The Politics of Austerity

6 Oct 2015


On Sunday, I joined over 60,000 people in Manchester, outside the Conservative Party conference, to march against austerity. Amidst the trade-unionists and a foray of groups ranging from GPs to communists, most striking of all was the unifying belief that austerity punishes the poor and doesn’t strengthen our economy.


I’m opposed to austerity for the simple reason that there is enough money in the world to go around; massive displays of wealth by Saudi oil-sheikhs and Hollywood celebrities demonstrates as much. Inequality is in many ways a more important issue than national debt, and I believe that the evidence shows our nation’s wealth isn’t being distributed fairly enough to meet people’s basic needs. For example, according to research by the Equality Trust, the richest 10% of households in the UK hold 44% of our wealth, while the poorest 50% own just 9.5%.


Source: The Equality Trust



These statistics present a compelling case for some sort of emergency measure to redistribute wealth. John McDonnell’s so-called ‘Robin Hood Tax’ is opposed by people who feel the market should promote fair and free enterprise; that the state should keep its nose out of economic affairs. That belief ignores the central purpose of government; to ensure the basic safety, sustenance and [economic] security of the people whom it serves.


The Conservative Party’s approach of small government is not a less intrusive politics – it is the politics of neglecting the masses in favour of the most advantaged in our society. David Cameron’s government has been keen to call itself the new workers’ party, by declaring war on Britain’s welfare system. The Prime Minister and his allies brand the Left as economically incompetent and morally dangerous – claiming that the Labour Party seeks to actively foster unemployment and punish those who work.


Such statements are, of course, fundamentally disingenuous. The political Left believes in a minimum standard of living for all. It is opposed to homelessness and poverty, and seeks to address social norms whereby misery and deprivation are imposed on people simply for being elderly, disabled or mentally ill. Members of this political persuasion also believe that it is barbaric to impose conditions on fundamental rights like access to food and clean drinking water.


At the same time, the Left also believes passionately in work and enterprise, and so (broadly speaking) advocates appropriate levels of inequality, to proportionately reward talent and hard work. The reality is that Western inequality has burgeoned to unjustifiable levels, fostered by austerity, which demands sacrifices from the 99% through wage cuts and inadequate public services, while the 1% are allowed to exist in blissful, unimpeded affluence.


Take the NHS, for example, whose 1.3 million staff were granted a 1% pay rise this year. Considering the increase in the cost of living over recent years, it has been calculated that this actually equates to, on average, a £422 pay cut for these vital public servants. The £548 million roughly required to stop this from happening is an almost paltry sum compared to the wealth of Len Bravatnik (Britain’s richest man) who is estimated to be worth over £13 billion. Indeed, £547 million is a mere 1000th of the capital assets of Britain's 25 richest people.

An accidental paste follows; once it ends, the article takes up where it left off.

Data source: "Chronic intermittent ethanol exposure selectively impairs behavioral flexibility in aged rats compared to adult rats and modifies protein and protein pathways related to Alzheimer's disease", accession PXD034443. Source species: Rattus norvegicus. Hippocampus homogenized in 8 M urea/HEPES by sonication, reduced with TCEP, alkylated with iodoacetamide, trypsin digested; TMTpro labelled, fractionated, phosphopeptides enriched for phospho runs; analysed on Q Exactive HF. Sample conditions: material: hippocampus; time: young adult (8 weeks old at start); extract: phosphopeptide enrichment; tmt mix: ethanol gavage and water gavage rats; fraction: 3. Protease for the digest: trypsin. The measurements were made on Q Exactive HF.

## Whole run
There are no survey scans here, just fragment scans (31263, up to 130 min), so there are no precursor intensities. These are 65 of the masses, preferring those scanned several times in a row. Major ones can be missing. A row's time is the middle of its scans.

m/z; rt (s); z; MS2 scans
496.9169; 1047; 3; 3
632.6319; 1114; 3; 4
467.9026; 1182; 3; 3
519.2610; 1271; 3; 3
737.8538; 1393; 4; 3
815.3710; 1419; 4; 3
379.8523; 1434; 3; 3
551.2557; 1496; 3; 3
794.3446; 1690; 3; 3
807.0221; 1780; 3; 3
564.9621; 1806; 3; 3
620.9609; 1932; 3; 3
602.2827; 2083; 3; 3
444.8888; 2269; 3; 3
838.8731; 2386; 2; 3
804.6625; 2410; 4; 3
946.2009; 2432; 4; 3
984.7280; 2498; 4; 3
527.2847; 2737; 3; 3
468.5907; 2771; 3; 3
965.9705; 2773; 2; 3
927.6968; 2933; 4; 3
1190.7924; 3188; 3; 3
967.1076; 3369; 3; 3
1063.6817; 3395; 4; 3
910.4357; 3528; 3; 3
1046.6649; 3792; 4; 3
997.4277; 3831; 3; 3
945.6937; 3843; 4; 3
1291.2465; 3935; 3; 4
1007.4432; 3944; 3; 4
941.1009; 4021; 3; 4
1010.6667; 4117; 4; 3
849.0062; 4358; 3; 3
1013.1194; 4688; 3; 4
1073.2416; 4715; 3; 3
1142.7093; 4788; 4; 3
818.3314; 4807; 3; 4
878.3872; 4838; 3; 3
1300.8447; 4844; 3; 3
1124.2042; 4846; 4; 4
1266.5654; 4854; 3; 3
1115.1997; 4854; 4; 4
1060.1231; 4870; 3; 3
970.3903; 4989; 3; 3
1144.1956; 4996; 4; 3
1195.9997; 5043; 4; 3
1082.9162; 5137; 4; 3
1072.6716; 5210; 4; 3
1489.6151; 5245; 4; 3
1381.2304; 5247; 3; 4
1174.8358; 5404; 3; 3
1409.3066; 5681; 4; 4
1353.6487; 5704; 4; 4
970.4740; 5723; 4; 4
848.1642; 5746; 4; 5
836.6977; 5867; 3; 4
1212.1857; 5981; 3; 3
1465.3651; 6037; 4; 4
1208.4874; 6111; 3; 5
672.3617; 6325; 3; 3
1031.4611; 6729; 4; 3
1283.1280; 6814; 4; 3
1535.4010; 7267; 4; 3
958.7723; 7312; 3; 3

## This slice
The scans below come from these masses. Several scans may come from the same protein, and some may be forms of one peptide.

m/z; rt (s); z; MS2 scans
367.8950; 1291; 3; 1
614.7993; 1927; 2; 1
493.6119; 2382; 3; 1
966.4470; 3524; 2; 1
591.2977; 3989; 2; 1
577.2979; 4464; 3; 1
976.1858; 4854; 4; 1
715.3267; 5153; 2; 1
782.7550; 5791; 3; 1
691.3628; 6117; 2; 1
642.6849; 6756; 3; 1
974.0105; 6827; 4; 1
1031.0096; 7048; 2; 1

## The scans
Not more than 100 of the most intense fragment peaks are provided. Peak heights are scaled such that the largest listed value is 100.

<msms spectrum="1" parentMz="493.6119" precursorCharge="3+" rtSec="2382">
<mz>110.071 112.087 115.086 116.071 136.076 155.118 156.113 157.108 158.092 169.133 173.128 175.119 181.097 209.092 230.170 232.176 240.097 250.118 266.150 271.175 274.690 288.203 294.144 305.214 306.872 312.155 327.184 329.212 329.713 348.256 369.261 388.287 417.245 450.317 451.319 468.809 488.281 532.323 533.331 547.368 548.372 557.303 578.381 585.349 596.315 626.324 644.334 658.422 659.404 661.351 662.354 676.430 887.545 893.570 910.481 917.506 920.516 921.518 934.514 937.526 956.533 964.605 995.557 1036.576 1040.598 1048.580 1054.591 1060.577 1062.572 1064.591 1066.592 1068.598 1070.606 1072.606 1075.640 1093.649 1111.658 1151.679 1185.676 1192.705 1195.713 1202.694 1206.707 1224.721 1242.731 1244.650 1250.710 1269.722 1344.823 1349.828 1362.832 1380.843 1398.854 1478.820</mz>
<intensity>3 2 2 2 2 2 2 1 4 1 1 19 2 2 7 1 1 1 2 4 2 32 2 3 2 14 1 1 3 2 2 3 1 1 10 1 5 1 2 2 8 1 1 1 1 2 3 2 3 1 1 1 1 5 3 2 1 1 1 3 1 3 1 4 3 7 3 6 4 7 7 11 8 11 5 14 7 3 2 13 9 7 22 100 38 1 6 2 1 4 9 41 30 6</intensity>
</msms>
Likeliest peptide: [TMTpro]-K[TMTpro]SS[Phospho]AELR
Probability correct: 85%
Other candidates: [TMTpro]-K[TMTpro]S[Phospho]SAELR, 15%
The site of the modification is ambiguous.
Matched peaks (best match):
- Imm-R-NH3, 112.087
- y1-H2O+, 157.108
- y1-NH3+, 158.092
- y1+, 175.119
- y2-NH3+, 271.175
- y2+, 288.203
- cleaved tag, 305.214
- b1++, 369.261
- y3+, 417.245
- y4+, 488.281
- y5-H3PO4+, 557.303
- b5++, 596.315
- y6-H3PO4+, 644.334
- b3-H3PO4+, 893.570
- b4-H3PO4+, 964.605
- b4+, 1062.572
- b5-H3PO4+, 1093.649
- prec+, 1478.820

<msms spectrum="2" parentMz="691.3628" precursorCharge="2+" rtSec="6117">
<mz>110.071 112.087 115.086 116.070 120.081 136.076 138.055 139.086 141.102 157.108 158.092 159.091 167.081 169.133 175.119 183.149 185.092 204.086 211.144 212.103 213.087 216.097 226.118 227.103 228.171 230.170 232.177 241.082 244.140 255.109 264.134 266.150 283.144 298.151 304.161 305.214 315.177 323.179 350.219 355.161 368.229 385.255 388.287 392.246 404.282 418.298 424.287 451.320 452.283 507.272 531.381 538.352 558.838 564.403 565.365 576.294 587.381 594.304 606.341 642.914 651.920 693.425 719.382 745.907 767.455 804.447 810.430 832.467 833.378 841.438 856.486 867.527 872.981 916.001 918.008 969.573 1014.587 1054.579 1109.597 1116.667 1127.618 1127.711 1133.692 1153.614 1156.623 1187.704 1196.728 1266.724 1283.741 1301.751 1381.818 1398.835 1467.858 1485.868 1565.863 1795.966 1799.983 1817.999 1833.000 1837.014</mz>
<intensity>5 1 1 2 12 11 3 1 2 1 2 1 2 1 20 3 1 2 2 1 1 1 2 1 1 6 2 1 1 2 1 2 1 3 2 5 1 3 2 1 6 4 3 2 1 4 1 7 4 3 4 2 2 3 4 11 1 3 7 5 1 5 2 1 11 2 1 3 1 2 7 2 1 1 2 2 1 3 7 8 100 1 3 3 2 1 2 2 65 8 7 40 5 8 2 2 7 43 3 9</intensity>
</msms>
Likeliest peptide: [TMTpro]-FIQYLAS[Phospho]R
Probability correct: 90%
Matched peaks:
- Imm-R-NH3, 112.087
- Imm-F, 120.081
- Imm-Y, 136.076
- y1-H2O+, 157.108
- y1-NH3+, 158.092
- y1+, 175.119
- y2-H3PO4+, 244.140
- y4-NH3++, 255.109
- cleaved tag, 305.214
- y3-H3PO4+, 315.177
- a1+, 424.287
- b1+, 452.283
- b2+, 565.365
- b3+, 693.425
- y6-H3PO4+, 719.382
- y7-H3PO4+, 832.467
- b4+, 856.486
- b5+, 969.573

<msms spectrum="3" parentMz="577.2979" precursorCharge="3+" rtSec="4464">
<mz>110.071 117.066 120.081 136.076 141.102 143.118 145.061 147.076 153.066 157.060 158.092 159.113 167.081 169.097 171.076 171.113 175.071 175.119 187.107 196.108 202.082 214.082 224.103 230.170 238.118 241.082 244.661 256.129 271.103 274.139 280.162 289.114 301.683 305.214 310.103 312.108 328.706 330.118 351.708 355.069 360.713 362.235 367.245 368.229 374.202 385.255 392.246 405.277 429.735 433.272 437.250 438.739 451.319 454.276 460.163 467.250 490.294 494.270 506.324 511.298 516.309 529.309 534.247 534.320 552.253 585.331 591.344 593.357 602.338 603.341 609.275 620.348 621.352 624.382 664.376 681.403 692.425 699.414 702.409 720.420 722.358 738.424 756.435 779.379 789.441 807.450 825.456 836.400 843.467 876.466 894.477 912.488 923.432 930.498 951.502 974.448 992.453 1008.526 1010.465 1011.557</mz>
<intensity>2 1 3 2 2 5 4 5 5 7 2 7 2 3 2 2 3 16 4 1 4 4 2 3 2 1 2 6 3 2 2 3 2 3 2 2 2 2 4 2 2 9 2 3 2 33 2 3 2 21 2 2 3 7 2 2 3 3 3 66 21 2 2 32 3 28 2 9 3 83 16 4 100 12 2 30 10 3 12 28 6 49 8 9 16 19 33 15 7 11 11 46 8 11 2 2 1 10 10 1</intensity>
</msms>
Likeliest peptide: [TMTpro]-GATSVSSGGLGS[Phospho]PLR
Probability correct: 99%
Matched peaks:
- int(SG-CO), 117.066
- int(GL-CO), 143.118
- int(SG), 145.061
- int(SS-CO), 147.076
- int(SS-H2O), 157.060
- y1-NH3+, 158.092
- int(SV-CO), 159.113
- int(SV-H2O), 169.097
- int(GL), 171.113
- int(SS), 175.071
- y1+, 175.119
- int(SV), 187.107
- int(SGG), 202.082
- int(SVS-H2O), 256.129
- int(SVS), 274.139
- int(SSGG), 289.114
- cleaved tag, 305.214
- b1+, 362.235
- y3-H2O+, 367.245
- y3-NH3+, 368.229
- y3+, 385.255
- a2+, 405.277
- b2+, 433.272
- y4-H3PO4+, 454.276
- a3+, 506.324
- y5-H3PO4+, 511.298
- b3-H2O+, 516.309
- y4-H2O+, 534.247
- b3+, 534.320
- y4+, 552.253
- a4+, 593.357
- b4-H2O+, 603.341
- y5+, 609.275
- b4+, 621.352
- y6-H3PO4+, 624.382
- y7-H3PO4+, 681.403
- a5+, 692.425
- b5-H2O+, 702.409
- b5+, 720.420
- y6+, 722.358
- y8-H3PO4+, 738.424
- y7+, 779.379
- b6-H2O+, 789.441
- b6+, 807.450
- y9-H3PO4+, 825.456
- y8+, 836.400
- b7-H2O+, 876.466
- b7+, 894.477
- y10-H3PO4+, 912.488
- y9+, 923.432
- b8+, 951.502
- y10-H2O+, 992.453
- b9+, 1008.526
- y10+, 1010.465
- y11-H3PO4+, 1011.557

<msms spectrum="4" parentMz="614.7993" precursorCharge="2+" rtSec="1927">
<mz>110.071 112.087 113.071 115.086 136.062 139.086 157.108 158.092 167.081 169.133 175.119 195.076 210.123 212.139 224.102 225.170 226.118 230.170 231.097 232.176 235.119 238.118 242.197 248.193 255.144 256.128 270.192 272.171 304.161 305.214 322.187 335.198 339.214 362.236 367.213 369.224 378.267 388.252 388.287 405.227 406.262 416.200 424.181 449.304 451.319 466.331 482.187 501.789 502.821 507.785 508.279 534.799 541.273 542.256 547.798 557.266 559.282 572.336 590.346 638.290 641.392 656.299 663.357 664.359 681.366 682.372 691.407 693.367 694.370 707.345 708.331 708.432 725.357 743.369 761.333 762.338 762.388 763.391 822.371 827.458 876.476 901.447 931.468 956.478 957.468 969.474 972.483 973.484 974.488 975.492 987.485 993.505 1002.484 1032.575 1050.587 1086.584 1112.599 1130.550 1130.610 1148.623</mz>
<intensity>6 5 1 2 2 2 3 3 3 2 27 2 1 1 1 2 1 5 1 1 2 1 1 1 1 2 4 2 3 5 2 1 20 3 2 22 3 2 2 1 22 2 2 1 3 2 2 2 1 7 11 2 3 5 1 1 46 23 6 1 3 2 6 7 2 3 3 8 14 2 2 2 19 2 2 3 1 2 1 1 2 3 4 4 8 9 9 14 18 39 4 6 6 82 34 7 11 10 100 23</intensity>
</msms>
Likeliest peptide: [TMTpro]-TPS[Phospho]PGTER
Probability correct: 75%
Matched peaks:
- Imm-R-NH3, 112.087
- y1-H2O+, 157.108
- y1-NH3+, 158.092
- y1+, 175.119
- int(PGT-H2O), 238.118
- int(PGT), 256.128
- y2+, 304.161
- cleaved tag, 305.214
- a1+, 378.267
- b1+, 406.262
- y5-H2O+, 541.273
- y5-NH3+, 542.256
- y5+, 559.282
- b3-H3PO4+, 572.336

Austerity in its current form is not only unfair, but runs the risk of creating even greater misery in the future. The current government insists that it must make difficult public cuts in order to reduce our national deficit. Yet, while it is true that the UK spends around £55 billion per year on interest payments, our economy will suffer without government investment. Drastically cutting public services in health and education will lead inexorably to unemployment, deprivation, crime and poor health, which we will all need to pay for. Jeremy Corbyn has suggested a radical alternative – investment in public services, and while it may seem misjudged to increase public spending in the current economic climate, frugal investment is absolutely necessary to ensure that our economy continues to grow.


It is frightening to be in debt. But, if you’re in debt, it would be more advisable to buy a suit and a mobile phone, allowing you to get a decent job, than to sacrifice those things in order to continue paying off what you owe. The same principle applies on a larger scale when it comes to investing in Britain’s future. Every person without the power of self-sufficiency drains the state through higher social housing, healthcare and welfare costs. Furthermore, at the same time, these individuals have no real money of their own to consume on the high street, which reduces government income through taxes such as VAT, and so on. We have been told, over the past five years, that we must all make sacrifices to reduce Britain’s deficit. And yet, the price we pay – a 38% decrease in net income for the poorest tenth of the population – is 30% more than the rich are paying, according to Oxfam estimates.


There is another important reason why austerity, coupled with growing inequality, maligns our nation. It’s perfectly highlighted in billionaire Nick Hanauer’s article “The Pitchforks are Coming... For Us Plutocrats”. As Hanauer points out, time and time again throughout history highly unequal societies have descended into either police-states, or have generated revolutions. Thus, Hanauer calls for other members of the mega-rich to take action in order to secure their own futures. “The most ironic thing about rising inequality”, he writes, “is how completely unnecessary and self-defeating it is.”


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